Local advocates are reacting to the conviction of former police officer Derek Chauvin for the murder of George Floyd. GBH All Things Considered Host Arun Rath spoke with Rashaan Hall, director of the racial justice program at the ACLU of Massachusetts. This transcript has been edited for clarity.

Arun Rath: So just starting simply, give us your reaction to the verdict.

Rahsaan Hall: This verdict brings rare accountability for police, and achieving this outcome for George Floyd and his family is only one step in addressing police abuse of power, disparate treatment and excessive force against Black and brown communities. So it's one step in a long journey towards true justice.

Rath: If this is the beginning of a conversation and a process, not the end of it, how do you feel? Does this build some momentum for more action against systemic racism and police brutality? Is the wind at the back of the movement now?

Hall: It's hard to say, right? Because what can happen is, people can point to the Chauvin trial and say, 'Well, it's fixed, we don't need to do anything anymore.' Meanwhile, there's ongoing problems where police are not prohibited from mistreating communities of color over surveillance and disparities in traffic stops, misconduct, and excessive force against them. The amount of money that is spent on policing communities, particularly communities of color and poor communities, is out of proportion with the underlying needs within those communities that are serviced. And there still remains a level of lack of transparency and accountability. And so as much as this verdict is a potential indicator that there can be some level of accountability within this system, this is one of the most extreme cases, where a person was killed by a police officer on video while he was pleading for his life, with people standing around him pleading for his life. But we saw the same thing in the murder of Eric Garner, and still we have this case with Daunte Wright, who was killed by police officer, and Adam Toledo. So there's the potential there, but the ideology around policing is so embedded in our society that it is a hard barrier to overcome.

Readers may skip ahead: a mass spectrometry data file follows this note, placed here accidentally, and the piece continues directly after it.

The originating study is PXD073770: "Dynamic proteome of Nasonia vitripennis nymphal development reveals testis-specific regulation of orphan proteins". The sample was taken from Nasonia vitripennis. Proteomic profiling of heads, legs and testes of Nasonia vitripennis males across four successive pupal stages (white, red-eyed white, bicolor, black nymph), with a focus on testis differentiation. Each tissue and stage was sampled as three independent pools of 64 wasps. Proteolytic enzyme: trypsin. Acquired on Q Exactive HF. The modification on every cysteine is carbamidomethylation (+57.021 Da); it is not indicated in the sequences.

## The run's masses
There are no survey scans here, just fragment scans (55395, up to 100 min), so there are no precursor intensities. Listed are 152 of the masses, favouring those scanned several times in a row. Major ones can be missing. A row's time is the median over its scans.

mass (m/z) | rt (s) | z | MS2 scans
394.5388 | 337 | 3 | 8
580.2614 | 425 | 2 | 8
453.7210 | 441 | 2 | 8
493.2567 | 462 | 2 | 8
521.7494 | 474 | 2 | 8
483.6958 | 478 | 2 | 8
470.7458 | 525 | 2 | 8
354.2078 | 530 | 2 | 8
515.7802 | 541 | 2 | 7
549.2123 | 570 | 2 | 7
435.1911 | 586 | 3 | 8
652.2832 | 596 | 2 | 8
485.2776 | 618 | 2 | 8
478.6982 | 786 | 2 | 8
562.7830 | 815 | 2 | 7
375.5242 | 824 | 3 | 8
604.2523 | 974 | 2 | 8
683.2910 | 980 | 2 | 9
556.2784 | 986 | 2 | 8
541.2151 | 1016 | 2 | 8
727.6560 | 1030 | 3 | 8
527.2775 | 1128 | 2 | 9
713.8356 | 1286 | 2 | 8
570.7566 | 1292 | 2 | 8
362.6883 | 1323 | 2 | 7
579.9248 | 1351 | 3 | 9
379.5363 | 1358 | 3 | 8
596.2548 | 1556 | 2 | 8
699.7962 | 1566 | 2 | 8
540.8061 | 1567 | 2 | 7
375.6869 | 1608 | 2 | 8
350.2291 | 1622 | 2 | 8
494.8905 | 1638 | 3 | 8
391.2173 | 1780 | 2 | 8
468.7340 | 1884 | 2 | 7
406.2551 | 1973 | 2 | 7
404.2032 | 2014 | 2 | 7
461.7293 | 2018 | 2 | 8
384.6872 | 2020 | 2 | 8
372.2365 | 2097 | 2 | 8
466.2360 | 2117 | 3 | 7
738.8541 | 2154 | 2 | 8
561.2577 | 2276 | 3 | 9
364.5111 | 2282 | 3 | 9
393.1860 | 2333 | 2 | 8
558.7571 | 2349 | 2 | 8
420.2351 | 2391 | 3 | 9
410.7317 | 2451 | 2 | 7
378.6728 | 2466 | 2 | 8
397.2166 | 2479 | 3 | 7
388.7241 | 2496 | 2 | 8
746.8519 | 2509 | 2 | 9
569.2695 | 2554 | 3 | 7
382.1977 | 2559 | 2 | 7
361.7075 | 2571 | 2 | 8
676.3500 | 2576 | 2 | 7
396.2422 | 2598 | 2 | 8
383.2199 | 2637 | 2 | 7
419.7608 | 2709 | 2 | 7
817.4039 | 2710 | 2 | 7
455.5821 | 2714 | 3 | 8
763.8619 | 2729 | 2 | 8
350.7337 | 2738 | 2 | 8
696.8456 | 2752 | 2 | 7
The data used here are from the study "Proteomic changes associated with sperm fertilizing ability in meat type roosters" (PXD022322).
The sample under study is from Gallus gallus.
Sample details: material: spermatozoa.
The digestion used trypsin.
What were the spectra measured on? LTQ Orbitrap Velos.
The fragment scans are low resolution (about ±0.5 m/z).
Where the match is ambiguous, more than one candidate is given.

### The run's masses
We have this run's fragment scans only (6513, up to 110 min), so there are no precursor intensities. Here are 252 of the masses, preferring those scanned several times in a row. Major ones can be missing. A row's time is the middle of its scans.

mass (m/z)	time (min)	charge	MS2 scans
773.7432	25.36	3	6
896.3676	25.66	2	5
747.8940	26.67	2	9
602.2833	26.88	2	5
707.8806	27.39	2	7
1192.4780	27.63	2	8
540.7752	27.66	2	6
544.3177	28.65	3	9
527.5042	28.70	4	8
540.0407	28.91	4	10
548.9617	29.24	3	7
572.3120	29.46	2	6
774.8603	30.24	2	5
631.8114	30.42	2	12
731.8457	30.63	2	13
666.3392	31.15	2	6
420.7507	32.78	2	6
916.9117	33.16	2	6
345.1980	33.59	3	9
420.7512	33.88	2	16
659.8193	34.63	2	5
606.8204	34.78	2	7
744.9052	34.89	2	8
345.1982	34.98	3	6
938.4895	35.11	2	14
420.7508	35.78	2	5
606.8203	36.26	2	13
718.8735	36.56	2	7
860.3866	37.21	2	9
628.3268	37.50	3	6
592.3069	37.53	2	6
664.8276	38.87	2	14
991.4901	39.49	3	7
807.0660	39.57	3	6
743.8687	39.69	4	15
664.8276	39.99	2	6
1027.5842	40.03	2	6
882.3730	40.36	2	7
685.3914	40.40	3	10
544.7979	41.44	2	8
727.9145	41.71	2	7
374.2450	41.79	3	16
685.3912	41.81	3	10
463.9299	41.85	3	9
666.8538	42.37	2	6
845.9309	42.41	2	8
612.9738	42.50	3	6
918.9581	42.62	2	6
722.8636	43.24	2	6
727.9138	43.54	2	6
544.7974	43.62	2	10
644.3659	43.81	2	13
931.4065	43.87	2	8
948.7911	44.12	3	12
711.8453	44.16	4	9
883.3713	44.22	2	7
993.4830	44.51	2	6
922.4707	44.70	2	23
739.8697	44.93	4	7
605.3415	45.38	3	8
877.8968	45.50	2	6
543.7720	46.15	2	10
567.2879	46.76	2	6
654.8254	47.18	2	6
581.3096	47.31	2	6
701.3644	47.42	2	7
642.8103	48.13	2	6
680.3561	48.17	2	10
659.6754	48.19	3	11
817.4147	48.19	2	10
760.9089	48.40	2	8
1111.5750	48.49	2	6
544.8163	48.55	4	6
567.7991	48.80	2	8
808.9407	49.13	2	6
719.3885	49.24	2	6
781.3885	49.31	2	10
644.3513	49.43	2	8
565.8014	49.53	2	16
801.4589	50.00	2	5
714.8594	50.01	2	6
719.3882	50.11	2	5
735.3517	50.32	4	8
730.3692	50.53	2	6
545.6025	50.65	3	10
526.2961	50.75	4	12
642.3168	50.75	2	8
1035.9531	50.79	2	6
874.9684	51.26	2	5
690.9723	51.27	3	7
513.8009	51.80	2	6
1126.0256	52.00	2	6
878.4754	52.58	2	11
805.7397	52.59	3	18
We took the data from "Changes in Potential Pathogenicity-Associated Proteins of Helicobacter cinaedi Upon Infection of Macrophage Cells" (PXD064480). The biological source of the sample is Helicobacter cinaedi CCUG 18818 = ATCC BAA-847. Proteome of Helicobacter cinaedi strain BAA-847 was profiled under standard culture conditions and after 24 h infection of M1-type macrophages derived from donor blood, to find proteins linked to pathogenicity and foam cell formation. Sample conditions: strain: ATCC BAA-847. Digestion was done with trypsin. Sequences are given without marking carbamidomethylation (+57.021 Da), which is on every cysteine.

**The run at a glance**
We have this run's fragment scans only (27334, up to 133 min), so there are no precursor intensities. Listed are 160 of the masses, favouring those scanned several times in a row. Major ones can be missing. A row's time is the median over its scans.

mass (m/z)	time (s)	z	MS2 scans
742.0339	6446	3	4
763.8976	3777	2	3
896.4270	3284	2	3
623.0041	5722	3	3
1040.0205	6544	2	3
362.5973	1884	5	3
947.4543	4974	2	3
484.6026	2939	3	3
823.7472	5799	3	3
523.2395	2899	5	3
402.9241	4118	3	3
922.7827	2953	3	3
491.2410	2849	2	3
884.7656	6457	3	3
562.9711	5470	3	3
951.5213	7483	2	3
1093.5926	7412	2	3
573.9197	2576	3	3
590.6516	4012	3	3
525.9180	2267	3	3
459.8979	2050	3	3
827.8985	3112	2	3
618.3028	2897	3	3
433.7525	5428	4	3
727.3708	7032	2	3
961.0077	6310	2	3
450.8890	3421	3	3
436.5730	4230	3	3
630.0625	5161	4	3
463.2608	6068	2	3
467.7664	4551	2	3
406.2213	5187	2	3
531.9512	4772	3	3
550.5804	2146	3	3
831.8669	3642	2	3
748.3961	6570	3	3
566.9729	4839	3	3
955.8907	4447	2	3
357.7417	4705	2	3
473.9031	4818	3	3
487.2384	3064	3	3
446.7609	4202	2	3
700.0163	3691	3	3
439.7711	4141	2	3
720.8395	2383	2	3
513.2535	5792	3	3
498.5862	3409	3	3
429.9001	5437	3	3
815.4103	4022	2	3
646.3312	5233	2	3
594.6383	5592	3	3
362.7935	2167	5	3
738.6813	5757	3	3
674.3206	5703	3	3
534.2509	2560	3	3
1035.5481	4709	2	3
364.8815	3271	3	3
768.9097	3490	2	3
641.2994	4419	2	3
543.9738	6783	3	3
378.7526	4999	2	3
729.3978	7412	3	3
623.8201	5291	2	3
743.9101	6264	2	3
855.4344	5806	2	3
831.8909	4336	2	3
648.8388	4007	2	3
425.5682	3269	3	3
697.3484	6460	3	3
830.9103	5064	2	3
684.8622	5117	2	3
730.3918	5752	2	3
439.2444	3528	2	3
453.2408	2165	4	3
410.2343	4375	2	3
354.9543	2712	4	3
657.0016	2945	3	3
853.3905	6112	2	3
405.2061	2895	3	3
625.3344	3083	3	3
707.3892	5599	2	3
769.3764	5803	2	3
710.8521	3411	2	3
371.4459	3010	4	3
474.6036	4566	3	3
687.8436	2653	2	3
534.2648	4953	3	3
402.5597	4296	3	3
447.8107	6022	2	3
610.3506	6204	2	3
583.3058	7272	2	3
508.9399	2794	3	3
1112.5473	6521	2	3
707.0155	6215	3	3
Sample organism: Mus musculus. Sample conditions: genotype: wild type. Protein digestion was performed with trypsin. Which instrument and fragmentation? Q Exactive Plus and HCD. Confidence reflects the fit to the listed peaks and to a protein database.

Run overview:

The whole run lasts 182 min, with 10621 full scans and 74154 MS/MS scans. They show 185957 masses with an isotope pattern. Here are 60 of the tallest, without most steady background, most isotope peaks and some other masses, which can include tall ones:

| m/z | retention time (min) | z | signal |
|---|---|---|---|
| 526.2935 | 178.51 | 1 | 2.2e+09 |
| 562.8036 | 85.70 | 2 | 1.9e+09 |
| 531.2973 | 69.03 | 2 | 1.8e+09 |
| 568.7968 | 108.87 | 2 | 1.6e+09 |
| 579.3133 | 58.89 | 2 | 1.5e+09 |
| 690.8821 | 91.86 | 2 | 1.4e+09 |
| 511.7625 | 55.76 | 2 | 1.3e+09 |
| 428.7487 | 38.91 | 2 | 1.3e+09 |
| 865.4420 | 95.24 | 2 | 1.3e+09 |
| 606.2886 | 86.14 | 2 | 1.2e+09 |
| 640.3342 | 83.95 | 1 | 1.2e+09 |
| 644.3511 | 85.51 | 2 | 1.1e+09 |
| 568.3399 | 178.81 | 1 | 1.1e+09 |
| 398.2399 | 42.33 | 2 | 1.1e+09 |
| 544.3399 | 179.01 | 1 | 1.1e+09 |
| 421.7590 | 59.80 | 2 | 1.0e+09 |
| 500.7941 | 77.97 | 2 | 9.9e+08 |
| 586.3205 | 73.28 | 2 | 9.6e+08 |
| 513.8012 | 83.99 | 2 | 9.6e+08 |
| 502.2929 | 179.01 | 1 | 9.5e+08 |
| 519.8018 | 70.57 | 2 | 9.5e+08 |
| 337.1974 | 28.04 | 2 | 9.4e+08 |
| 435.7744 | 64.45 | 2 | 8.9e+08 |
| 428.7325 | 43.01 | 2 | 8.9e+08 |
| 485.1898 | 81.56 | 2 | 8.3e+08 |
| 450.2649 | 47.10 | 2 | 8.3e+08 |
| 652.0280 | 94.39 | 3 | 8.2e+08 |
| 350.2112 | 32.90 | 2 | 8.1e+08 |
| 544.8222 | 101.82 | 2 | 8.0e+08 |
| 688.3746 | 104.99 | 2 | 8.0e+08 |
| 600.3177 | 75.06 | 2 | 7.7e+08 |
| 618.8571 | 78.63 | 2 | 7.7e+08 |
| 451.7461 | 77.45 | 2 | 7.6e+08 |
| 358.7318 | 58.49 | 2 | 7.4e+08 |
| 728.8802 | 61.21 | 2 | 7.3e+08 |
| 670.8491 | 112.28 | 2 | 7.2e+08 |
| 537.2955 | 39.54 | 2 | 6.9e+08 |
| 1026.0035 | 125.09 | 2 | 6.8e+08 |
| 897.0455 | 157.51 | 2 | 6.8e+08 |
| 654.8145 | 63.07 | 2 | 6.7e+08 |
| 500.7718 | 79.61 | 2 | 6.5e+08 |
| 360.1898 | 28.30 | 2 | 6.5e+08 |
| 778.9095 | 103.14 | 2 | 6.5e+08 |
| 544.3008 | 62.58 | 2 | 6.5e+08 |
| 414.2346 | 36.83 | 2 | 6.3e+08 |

Rath: You sense a danger of complacency — people could take the message of, well, the system works, he was convicted of murder.

Speaker 2: Right. But again, this is the low hanging fruit. There was an expectation that he would be convicted but for both the legacy of injustice and police not being convicted. But with all of those facts, absent this police officer, you would have that expectation. But what this doesn't do is really open the eyes of this nation to the day-to-day type of policing that happens that does not have this type of accountability. This is the easy one.

Rath: Were you able to hear President Biden's comments?

Hall: I wasn't able to hear them.

Rath: I'm wondering, at the federal level — President Biden obviously won the presidency with the votes of a lot of people of of color. There is a Democratic Congress now, a razor thin majority in the Senate, but when we look to concrete actions that could be taken — the passage of the federal George Floyd Justice in Policing Act or other similar things — how do you feel about where things stand right now?

Hall: There's always hope that legislation will be enacted that puts further restraints on policing and holds them to a higher level of accountability. But in reality, the true transformation of what we're seeing, particularly in communities of color, is a reduction in the footprint of police. Police are engaged in way too many activities and are called to address too many issues that arise out of poverty, out of substance use disorder, out of mental health issues, lack of opportunity, and untreated trauma. The fact that we are relying on police to address those issues as opposed to investing in community to address those underlying needs suggests that we are going to continue to have these types of problems until we dramatically reduce the impact of or the footprint of policing. So, yes, we're in favor of of legislation that further restrains what police are able to do and hold them to a higher standard, but reform for the sake of reform isn't necessarily going to address the issue of violent, racist police.